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A guide to Treant Protector

by Dennis Gonzales Apr 16
Thumbnail image courtesy of Valve

Treant Protector received a massive rework in 7.00 and was simultaneously removed from Captain's Mode. Though IceFrog may have gone a bit overboard with his rework — the hero has received a total of 11 nerfs and one buff since — he finally returned to Captain's Mode in patch 7.05.

Treant Protector has been picked up a handful of times in pro play since his return to Captain's Mode, but he has been doing damage in pubs throughout his competitive hiatus. In games with 5K MMR or higher over the past month (dating back from April 13), he holds a 55.6 percent win rate, the third highest out of all heroes in that MMR bracket.

Despite his strengths, Treant protector has always been considered a somewhat specialist pickup, but he could be an important hero to add to your support stable.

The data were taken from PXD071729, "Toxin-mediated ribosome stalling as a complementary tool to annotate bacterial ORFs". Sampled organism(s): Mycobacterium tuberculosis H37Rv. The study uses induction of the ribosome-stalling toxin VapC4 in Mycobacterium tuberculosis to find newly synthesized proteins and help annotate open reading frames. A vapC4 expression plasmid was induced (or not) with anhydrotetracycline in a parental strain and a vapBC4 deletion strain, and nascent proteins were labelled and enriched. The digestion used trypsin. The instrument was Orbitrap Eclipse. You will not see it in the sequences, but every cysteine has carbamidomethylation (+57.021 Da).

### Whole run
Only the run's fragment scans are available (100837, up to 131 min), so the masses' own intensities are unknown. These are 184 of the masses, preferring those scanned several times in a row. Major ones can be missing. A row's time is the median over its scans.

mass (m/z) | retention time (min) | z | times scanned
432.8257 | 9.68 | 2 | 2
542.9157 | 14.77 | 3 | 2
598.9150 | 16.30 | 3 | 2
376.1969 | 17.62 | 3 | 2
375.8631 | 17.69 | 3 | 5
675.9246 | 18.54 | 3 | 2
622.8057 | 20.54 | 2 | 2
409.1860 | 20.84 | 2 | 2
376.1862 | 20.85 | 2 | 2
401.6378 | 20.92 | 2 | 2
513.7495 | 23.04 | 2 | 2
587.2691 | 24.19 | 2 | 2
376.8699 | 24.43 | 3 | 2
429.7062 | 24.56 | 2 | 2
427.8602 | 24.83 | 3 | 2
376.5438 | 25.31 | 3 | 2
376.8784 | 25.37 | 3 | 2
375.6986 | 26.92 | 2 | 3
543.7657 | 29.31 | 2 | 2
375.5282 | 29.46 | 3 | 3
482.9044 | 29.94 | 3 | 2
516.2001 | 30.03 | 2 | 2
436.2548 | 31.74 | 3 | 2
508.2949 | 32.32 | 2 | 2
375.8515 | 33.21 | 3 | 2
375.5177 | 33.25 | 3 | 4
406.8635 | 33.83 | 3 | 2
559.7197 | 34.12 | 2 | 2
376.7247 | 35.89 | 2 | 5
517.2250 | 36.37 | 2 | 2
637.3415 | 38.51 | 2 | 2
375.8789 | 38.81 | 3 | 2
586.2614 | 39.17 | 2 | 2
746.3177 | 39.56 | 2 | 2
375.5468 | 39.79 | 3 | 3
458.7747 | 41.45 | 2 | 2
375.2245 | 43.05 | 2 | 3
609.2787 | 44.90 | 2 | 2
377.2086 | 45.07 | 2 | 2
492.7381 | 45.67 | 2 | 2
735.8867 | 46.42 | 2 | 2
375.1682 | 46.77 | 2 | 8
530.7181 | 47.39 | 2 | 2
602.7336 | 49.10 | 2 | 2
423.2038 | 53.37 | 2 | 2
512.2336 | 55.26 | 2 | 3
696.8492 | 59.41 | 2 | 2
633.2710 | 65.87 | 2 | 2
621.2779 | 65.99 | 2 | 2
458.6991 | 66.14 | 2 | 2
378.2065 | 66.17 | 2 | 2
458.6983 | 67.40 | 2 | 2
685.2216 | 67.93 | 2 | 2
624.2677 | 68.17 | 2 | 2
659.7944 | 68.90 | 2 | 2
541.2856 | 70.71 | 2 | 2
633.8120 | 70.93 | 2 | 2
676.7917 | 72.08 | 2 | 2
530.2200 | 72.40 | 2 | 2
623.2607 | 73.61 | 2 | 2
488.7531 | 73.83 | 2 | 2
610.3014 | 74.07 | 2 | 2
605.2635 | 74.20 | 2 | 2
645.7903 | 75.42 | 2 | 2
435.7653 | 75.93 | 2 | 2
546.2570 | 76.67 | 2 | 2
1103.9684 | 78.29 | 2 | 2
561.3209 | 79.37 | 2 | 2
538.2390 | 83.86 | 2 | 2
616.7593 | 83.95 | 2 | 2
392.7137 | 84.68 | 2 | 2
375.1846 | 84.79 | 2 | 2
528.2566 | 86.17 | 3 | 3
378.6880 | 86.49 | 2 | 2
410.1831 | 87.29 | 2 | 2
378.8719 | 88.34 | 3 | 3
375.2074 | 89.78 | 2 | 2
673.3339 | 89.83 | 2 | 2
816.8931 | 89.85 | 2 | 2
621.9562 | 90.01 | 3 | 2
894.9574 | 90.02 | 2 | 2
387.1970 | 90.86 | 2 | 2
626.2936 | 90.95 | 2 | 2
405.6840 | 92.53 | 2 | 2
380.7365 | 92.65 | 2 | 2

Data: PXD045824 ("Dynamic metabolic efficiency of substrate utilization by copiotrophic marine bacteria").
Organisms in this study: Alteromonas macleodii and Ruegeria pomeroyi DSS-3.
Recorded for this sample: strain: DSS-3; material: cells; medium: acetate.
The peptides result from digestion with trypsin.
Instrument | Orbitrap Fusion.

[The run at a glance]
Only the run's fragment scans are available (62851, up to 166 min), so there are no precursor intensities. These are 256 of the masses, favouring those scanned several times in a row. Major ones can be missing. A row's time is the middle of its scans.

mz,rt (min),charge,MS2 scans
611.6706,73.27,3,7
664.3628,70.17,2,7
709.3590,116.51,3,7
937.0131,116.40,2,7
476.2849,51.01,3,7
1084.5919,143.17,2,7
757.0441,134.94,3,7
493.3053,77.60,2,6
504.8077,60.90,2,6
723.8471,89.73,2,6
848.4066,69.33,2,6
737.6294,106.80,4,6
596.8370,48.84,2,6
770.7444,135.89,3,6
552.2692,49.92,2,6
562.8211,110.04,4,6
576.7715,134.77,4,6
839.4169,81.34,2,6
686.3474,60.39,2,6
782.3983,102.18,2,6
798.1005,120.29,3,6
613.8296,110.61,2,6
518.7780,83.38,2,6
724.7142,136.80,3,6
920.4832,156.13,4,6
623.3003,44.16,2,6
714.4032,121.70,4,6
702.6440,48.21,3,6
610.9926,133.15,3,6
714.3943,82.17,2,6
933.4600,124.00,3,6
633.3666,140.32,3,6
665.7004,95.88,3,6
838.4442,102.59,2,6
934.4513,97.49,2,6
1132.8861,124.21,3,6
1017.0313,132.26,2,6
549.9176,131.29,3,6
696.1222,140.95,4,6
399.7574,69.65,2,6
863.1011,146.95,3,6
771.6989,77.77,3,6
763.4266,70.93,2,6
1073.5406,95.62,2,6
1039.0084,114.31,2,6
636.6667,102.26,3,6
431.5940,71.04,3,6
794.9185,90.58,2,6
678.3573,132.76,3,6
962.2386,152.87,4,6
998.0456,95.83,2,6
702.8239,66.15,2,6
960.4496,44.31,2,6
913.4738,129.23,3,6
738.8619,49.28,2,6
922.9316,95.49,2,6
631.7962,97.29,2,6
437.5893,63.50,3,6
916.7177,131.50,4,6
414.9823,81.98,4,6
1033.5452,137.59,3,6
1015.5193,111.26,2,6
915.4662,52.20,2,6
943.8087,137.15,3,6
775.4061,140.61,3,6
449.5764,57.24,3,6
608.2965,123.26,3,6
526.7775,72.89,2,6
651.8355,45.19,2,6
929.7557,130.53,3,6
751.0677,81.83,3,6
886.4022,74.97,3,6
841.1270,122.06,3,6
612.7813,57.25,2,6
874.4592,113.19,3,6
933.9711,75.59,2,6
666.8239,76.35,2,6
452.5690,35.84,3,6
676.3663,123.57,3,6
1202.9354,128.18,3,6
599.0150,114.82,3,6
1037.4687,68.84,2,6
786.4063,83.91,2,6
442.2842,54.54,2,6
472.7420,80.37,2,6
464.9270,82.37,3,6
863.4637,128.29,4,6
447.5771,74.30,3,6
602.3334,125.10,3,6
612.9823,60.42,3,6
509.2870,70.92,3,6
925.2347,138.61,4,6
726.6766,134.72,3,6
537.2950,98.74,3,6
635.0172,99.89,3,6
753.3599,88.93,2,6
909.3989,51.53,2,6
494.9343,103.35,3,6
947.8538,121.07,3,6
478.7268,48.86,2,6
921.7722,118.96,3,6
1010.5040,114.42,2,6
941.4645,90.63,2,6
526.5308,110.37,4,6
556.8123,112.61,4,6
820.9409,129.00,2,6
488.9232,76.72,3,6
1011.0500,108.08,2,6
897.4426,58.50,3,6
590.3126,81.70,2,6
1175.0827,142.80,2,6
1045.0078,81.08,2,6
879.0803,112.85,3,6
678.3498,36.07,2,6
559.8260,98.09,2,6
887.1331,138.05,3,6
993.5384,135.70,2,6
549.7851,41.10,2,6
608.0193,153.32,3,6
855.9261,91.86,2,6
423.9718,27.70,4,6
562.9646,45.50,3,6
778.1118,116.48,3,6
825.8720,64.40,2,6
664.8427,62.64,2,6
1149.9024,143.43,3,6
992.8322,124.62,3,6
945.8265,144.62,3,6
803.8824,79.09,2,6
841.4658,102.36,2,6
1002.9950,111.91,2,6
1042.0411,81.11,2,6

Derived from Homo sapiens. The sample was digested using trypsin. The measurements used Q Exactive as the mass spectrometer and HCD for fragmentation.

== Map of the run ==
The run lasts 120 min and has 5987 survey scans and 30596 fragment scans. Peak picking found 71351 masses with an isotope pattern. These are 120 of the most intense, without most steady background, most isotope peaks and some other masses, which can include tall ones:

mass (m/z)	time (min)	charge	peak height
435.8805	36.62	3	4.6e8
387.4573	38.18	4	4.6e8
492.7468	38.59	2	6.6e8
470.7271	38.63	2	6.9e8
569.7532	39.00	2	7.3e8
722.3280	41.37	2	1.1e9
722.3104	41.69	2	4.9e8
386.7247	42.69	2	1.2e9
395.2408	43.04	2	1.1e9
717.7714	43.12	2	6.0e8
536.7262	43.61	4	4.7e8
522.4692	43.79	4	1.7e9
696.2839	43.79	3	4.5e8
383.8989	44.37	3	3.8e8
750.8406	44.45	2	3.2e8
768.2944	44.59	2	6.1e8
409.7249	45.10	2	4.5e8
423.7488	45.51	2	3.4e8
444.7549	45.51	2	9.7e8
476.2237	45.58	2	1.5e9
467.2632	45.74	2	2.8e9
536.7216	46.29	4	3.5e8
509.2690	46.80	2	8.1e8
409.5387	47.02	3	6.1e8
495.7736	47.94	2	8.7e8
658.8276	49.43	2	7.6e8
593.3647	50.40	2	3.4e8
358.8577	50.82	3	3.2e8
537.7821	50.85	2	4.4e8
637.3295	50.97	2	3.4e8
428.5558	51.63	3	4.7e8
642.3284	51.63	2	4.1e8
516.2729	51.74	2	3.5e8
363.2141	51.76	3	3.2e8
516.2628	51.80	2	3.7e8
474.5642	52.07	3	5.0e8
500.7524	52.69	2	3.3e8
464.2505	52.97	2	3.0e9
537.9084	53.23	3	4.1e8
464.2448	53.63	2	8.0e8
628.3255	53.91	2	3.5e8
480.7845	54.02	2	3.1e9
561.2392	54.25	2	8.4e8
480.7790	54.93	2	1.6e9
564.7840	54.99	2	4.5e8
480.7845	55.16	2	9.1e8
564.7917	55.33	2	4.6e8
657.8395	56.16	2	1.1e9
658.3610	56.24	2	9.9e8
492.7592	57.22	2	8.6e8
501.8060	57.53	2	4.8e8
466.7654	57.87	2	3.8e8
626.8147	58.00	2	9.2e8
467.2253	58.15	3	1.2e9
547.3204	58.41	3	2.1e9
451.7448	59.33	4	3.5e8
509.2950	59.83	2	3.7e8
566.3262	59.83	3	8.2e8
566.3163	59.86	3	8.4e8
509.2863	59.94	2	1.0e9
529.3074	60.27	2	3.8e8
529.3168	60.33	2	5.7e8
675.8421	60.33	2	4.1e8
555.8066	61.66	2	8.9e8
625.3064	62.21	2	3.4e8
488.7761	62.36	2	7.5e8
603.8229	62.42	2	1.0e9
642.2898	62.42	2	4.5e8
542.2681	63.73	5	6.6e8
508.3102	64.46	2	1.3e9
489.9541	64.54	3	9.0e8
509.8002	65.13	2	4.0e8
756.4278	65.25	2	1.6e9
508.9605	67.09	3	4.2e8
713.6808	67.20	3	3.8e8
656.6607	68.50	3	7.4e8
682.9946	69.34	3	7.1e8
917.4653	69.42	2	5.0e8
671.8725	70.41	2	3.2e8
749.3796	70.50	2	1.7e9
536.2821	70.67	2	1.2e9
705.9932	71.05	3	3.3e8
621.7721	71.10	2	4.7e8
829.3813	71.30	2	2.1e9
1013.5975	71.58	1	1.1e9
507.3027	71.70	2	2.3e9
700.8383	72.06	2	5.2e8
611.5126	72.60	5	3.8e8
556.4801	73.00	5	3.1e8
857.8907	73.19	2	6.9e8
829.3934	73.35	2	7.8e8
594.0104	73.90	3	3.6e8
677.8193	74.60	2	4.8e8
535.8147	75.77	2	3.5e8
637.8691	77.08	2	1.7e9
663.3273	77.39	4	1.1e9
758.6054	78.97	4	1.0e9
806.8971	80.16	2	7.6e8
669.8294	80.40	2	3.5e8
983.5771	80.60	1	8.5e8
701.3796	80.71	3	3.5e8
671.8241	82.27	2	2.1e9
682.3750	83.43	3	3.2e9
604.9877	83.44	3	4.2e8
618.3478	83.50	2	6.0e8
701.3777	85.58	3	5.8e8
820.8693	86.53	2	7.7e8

Here's our guide to playing Rooftrellen, the Treant Protector.

Playstyle

Treant Protector has a diverse kit that allows you to play the hero either aggressively or defensively and has a game-changing Aghanim's Scepter that effectively negates the need for wards.

He's also one of the few support heroes that has invisibility built into his kit, making him a very capable roamer. Nature's Guise was turned into a passive invisibility similar to Riki's (so long as you remain beside trees) with an added bash when you break invisibility with an attack. This passive invisibility is also not broken by abilities, including blink, meaning you can traverse large gaps of trees while remaining invisible.